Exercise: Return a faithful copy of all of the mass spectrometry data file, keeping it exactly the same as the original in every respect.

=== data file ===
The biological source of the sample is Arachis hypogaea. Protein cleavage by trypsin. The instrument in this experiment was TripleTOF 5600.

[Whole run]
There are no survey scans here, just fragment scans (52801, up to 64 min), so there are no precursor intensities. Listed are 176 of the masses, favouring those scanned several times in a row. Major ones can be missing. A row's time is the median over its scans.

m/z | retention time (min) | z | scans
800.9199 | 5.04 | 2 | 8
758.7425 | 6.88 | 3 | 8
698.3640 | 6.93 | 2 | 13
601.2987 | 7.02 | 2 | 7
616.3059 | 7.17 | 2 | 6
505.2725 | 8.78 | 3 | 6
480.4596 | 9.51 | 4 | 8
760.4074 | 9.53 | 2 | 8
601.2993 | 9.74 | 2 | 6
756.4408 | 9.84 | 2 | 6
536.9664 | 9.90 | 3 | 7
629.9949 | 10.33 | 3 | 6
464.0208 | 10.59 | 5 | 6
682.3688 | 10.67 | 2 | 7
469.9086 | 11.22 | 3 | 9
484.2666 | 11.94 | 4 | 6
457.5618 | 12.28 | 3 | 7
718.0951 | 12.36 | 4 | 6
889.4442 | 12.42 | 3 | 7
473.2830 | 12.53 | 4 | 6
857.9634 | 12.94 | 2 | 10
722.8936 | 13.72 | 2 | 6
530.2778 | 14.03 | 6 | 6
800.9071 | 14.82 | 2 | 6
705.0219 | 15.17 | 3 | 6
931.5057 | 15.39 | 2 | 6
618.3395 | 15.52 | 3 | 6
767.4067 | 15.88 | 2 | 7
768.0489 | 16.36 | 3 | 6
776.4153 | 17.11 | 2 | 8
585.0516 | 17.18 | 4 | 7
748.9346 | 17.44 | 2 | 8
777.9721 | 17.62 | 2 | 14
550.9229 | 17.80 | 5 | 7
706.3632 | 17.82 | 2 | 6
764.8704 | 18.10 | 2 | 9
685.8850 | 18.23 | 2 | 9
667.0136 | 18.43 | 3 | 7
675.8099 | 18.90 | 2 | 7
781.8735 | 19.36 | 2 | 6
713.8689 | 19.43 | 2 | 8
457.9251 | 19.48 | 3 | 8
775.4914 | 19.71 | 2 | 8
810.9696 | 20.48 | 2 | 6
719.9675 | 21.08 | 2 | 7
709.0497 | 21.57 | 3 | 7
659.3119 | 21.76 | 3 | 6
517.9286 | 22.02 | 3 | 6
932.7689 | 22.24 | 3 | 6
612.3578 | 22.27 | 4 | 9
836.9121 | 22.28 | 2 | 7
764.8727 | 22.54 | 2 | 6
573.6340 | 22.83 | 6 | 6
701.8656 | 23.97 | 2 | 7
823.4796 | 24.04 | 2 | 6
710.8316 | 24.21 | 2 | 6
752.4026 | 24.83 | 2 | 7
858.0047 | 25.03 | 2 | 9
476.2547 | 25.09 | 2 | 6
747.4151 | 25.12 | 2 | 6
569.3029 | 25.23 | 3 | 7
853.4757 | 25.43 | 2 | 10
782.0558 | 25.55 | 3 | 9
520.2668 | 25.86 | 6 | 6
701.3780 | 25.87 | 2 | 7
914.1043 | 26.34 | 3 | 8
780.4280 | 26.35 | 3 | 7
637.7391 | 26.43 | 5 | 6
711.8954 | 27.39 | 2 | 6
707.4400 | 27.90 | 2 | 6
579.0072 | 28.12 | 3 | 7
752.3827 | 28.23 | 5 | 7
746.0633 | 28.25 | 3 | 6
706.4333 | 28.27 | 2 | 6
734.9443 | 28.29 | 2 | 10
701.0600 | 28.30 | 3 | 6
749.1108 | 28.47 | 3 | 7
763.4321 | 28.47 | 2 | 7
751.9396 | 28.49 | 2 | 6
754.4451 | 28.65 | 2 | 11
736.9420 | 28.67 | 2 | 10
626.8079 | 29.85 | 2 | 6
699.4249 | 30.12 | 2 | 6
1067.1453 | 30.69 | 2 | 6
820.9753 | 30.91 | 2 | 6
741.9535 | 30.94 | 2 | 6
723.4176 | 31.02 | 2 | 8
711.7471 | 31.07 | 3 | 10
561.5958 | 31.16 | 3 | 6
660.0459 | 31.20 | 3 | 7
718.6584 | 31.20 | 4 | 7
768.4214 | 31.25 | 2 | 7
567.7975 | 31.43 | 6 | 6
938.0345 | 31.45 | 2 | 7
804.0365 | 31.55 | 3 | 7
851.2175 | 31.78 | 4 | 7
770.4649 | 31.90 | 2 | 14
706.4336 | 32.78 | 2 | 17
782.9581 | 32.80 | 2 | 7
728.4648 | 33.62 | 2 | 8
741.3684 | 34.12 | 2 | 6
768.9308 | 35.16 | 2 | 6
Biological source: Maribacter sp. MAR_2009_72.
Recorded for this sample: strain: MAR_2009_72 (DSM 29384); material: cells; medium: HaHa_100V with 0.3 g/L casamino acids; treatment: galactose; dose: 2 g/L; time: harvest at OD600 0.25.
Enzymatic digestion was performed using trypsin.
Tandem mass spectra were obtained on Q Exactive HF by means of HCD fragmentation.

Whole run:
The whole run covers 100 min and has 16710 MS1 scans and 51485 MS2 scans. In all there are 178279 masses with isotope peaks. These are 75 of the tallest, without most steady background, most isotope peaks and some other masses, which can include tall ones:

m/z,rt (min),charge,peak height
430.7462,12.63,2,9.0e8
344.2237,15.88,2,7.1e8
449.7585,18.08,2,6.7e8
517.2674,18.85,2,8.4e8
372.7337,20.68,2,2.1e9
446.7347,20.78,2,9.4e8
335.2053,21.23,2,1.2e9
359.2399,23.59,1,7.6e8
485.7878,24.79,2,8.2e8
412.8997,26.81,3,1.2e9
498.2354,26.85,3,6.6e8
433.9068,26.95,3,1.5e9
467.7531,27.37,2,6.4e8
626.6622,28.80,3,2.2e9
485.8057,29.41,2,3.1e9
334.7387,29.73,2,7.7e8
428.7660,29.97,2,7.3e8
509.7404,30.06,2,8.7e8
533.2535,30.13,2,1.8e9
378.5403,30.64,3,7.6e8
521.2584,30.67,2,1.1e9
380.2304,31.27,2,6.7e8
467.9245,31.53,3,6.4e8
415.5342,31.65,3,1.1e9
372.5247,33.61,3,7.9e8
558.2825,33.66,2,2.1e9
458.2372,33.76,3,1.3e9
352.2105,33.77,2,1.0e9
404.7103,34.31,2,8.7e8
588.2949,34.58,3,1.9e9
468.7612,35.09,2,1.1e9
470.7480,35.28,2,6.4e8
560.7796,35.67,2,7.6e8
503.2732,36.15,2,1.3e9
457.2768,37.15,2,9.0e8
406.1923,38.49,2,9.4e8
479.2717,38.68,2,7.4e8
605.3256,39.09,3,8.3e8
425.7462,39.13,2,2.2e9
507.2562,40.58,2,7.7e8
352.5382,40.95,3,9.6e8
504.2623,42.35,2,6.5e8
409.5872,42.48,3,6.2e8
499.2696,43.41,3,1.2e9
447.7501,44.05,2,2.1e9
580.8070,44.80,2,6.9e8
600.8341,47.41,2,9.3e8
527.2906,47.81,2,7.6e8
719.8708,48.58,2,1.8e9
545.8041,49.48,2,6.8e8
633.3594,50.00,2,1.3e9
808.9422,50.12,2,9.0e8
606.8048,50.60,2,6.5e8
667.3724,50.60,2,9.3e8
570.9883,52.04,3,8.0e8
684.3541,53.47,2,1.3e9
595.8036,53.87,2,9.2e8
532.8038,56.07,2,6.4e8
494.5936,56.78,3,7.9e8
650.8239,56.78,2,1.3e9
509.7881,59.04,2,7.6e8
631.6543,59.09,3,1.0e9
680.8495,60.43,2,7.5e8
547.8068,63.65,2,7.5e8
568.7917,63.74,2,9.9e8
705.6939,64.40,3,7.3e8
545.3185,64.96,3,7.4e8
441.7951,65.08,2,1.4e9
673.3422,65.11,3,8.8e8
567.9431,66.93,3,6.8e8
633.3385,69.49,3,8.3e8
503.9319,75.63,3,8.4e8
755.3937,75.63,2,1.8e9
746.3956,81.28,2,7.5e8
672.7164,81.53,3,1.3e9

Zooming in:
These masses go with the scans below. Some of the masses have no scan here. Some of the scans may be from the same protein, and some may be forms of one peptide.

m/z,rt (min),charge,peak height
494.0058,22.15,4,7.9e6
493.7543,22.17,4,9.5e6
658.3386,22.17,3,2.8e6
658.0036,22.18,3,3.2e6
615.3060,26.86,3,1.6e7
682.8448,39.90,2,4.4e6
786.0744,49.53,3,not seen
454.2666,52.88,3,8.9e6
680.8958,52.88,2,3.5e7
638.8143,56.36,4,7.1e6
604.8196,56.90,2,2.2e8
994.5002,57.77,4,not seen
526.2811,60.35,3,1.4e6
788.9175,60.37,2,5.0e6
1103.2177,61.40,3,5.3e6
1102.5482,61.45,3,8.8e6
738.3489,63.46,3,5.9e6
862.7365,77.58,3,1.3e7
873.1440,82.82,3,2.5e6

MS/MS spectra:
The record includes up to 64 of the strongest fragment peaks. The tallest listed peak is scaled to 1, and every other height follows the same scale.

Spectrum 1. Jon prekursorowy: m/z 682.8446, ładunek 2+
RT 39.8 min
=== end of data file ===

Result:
The biological source of the sample is Arachis hypogaea. Protein cleavage by trypsin. The instrument in this experiment was TripleTOF 5600.

[Whole run]
There are no survey scans here, just fragment scans (52801, up to 64 min), so there are no precursor intensities. Listed are 176 of the masses, favouring those scanned several times in a row. Major ones can be missing. A row's time is the median over its scans.

m/z | retention time (min) | z | scans
800.9199 | 5.04 | 2 | 8
758.7425 | 6.88 | 3 | 8
698.3640 | 6.93 | 2 | 13
601.2987 | 7.02 | 2 | 7
616.3059 | 7.17 | 2 | 6
505.2725 | 8.78 | 3 | 6
480.4596 | 9.51 | 4 | 8
760.4074 | 9.53 | 2 | 8
601.2993 | 9.74 | 2 | 6
756.4408 | 9.84 | 2 | 6
536.9664 | 9.90 | 3 | 7
629.9949 | 10.33 | 3 | 6
464.0208 | 10.59 | 5 | 6
682.3688 | 10.67 | 2 | 7
469.9086 | 11.22 | 3 | 9
484.2666 | 11.94 | 4 | 6
457.5618 | 12.28 | 3 | 7
718.0951 | 12.36 | 4 | 6
889.4442 | 12.42 | 3 | 7
473.2830 | 12.53 | 4 | 6
857.9634 | 12.94 | 2 | 10
722.8936 | 13.72 | 2 | 6
530.2778 | 14.03 | 6 | 6
800.9071 | 14.82 | 2 | 6
705.0219 | 15.17 | 3 | 6
931.5057 | 15.39 | 2 | 6
618.3395 | 15.52 | 3 | 6
767.4067 | 15.88 | 2 | 7
768.0489 | 16.36 | 3 | 6
776.4153 | 17.11 | 2 | 8
585.0516 | 17.18 | 4 | 7
748.9346 | 17.44 | 2 | 8
777.9721 | 17.62 | 2 | 14
550.9229 | 17.80 | 5 | 7
706.3632 | 17.82 | 2 | 6
764.8704 | 18.10 | 2 | 9
685.8850 | 18.23 | 2 | 9
667.0136 | 18.43 | 3 | 7
675.8099 | 18.90 | 2 | 7
781.8735 | 19.36 | 2 | 6
713.8689 | 19.43 | 2 | 8
457.9251 | 19.48 | 3 | 8
775.4914 | 19.71 | 2 | 8
810.9696 | 20.48 | 2 | 6
719.9675 | 21.08 | 2 | 7
709.0497 | 21.57 | 3 | 7
659.3119 | 21.76 | 3 | 6
517.9286 | 22.02 | 3 | 6
932.7689 | 22.24 | 3 | 6
612.3578 | 22.27 | 4 | 9
836.9121 | 22.28 | 2 | 7
764.8727 | 22.54 | 2 | 6
573.6340 | 22.83 | 6 | 6
701.8656 | 23.97 | 2 | 7
823.4796 | 24.04 | 2 | 6
710.8316 | 24.21 | 2 | 6
752.4026 | 24.83 | 2 | 7
858.0047 | 25.03 | 2 | 9
476.2547 | 25.09 | 2 | 6
747.4151 | 25.12 | 2 | 6
569.3029 | 25.23 | 3 | 7
853.4757 | 25.43 | 2 | 10
782.0558 | 25.55 | 3 | 9
520.2668 | 25.86 | 6 | 6
701.3780 | 25.87 | 2 | 7
914.1043 | 26.34 | 3 | 8
780.4280 | 26.35 | 3 | 7
637.7391 | 26.43 | 5 | 6
711.8954 | 27.39 | 2 | 6
707.4400 | 27.90 | 2 | 6
579.0072 | 28.12 | 3 | 7
752.3827 | 28.23 | 5 | 7
746.0633 | 28.25 | 3 | 6
706.4333 | 28.27 | 2 | 6
734.9443 | 28.29 | 2 | 10
701.0600 | 28.30 | 3 | 6
749.1108 | 28.47 | 3 | 7
763.4321 | 28.47 | 2 | 7
751.9396 | 28.49 | 2 | 6
754.4451 | 28.65 | 2 | 11
736.9420 | 28.67 | 2 | 10
626.8079 | 29.85 | 2 | 6
699.4249 | 30.12 | 2 | 6
1067.1453 | 30.69 | 2 | 6
820.9753 | 30.91 | 2 | 6
741.9535 | 30.94 | 2 | 6
723.4176 | 31.02 | 2 | 8
711.7471 | 31.07 | 3 | 10
561.5958 | 31.16 | 3 | 6
660.0459 | 31.20 | 3 | 7
718.6584 | 31.20 | 4 | 7
768.4214 | 31.25 | 2 | 7
567.7975 | 31.43 | 6 | 6
938.0345 | 31.45 | 2 | 7
804.0365 | 31.55 | 3 | 7
851.2175 | 31.78 | 4 | 7
770.4649 | 31.90 | 2 | 14
706.4336 | 32.78 | 2 | 17
782.9581 | 32.80 | 2 | 7
728.4648 | 33.62 | 2 | 8
741.3684 | 34.12 | 2 | 6
768.9308 | 35.16 | 2 | 6
Biological source: Maribacter sp. MAR_2009_72.
Recorded for this sample: strain: MAR_2009_72 (DSM 29384); material: cells; medium: HaHa_100V with 0.3 g/L casamino acids; treatment: galactose; dose: 2 g/L; time: harvest at OD600 0.25.
Enzymatic digestion was performed using trypsin.
Tandem mass spectra were obtained on Q Exactive HF by means of HCD fragmentation.

Whole run:
The whole run covers 100 min and has 16710 MS1 scans and 51485 MS2 scans. In all there are 178279 masses with isotope peaks. These are 75 of the tallest, without most steady background, most isotope peaks and some other masses, which can include tall ones:

m/z,rt (min),charge,peak height
430.7462,12.63,2,9.0e8
344.2237,15.88,2,7.1e8
449.7585,18.08,2,6.7e8
517.2674,18.85,2,8.4e8
372.7337,20.68,2,2.1e9
446.7347,20.78,2,9.4e8
335.2053,21.23,2,1.2e9
359.2399,23.59,1,7.6e8
485.7878,24.79,2,8.2e8
412.8997,26.81,3,1.2e9
498.2354,26.85,3,6.6e8
433.9068,26.95,3,1.5e9
467.7531,27.37,2,6.4e8
626.6622,28.80,3,2.2e9
485.8057,29.41,2,3.1e9
334.7387,29.73,2,7.7e8
428.7660,29.97,2,7.3e8
509.7404,30.06,2,8.7e8
533.2535,30.13,2,1.8e9
378.5403,30.64,3,7.6e8
521.2584,30.67,2,1.1e9
380.2304,31.27,2,6.7e8
467.9245,31.53,3,6.4e8
415.5342,31.65,3,1.1e9
372.5247,33.61,3,7.9e8
558.2825,33.66,2,2.1e9
458.2372,33.76,3,1.3e9
352.2105,33.77,2,1.0e9
404.7103,34.31,2,8.7e8
588.2949,34.58,3,1.9e9
468.7612,35.09,2,1.1e9
470.7480,35.28,2,6.4e8
560.7796,35.67,2,7.6e8
503.2732,36.15,2,1.3e9
457.2768,37.15,2,9.0e8
406.1923,38.49,2,9.4e8
479.2717,38.68,2,7.4e8
605.3256,39.09,3,8.3e8
425.7462,39.13,2,2.2e9
507.2562,40.58,2,7.7e8
352.5382,40.95,3,9.6e8
504.2623,42.35,2,6.5e8
409.5872,42.48,3,6.2e8
499.2696,43.41,3,1.2e9
447.7501,44.05,2,2.1e9
580.8070,44.80,2,6.9e8
600.8341,47.41,2,9.3e8
527.2906,47.81,2,7.6e8
719.8708,48.58,2,1.8e9
545.8041,49.48,2,6.8e8
633.3594,50.00,2,1.3e9
808.9422,50.12,2,9.0e8
606.8048,50.60,2,6.5e8
667.3724,50.60,2,9.3e8
570.9883,52.04,3,8.0e8
684.3541,53.47,2,1.3e9
595.8036,53.87,2,9.2e8
532.8038,56.07,2,6.4e8
494.5936,56.78,3,7.9e8
650.8239,56.78,2,1.3e9
509.7881,59.04,2,7.6e8
631.6543,59.09,3,1.0e9
680.8495,60.43,2,7.5e8
547.8068,63.65,2,7.5e8
568.7917,63.74,2,9.9e8
705.6939,64.40,3,7.3e8
545.3185,64.96,3,7.4e8
441.7951,65.08,2,1.4e9
673.3422,65.11,3,8.8e8
567.9431,66.93,3,6.8e8
633.3385,69.49,3,8.3e8
503.9319,75.63,3,8.4e8
755.3937,75.63,2,1.8e9
746.3956,81.28,2,7.5e8
672.7164,81.53,3,1.3e9

Zooming in:
These masses go with the scans below. Some of the masses have no scan here. Some of the scans may be from the same protein, and some may be forms of one peptide.

m/z,rt (min),charge,peak height
494.0058,22.15,4,7.9e6
493.7543,22.17,4,9.5e6
658.3386,22.17,3,2.8e6
658.0036,22.18,3,3.2e6
615.3060,26.86,3,1.6e7
682.8448,39.90,2,4.4e6
786.0744,49.53,3,not seen
454.2666,52.88,3,8.9e6
680.8958,52.88,2,3.5e7
638.8143,56.36,4,7.1e6
604.8196,56.90,2,2.2e8
994.5002,57.77,4,not seen
526.2811,60.35,3,1.4e6
788.9175,60.37,2,5.0e6
1103.2177,61.40,3,5.3e6
1102.5482,61.45,3,8.8e6
738.3489,63.46,3,5.9e6
862.7365,77.58,3,1.3e7
873.1440,82.82,3,2.5e6

MS/MS spectra:
The record includes up to 64 of the strongest fragment peaks. The tallest listed peak is scaled to 1, and every other height follows the same scale.

Spectrum 1. Jon prekursorowy: m/z 682.8446, ładunek 2+
RT 39.8 min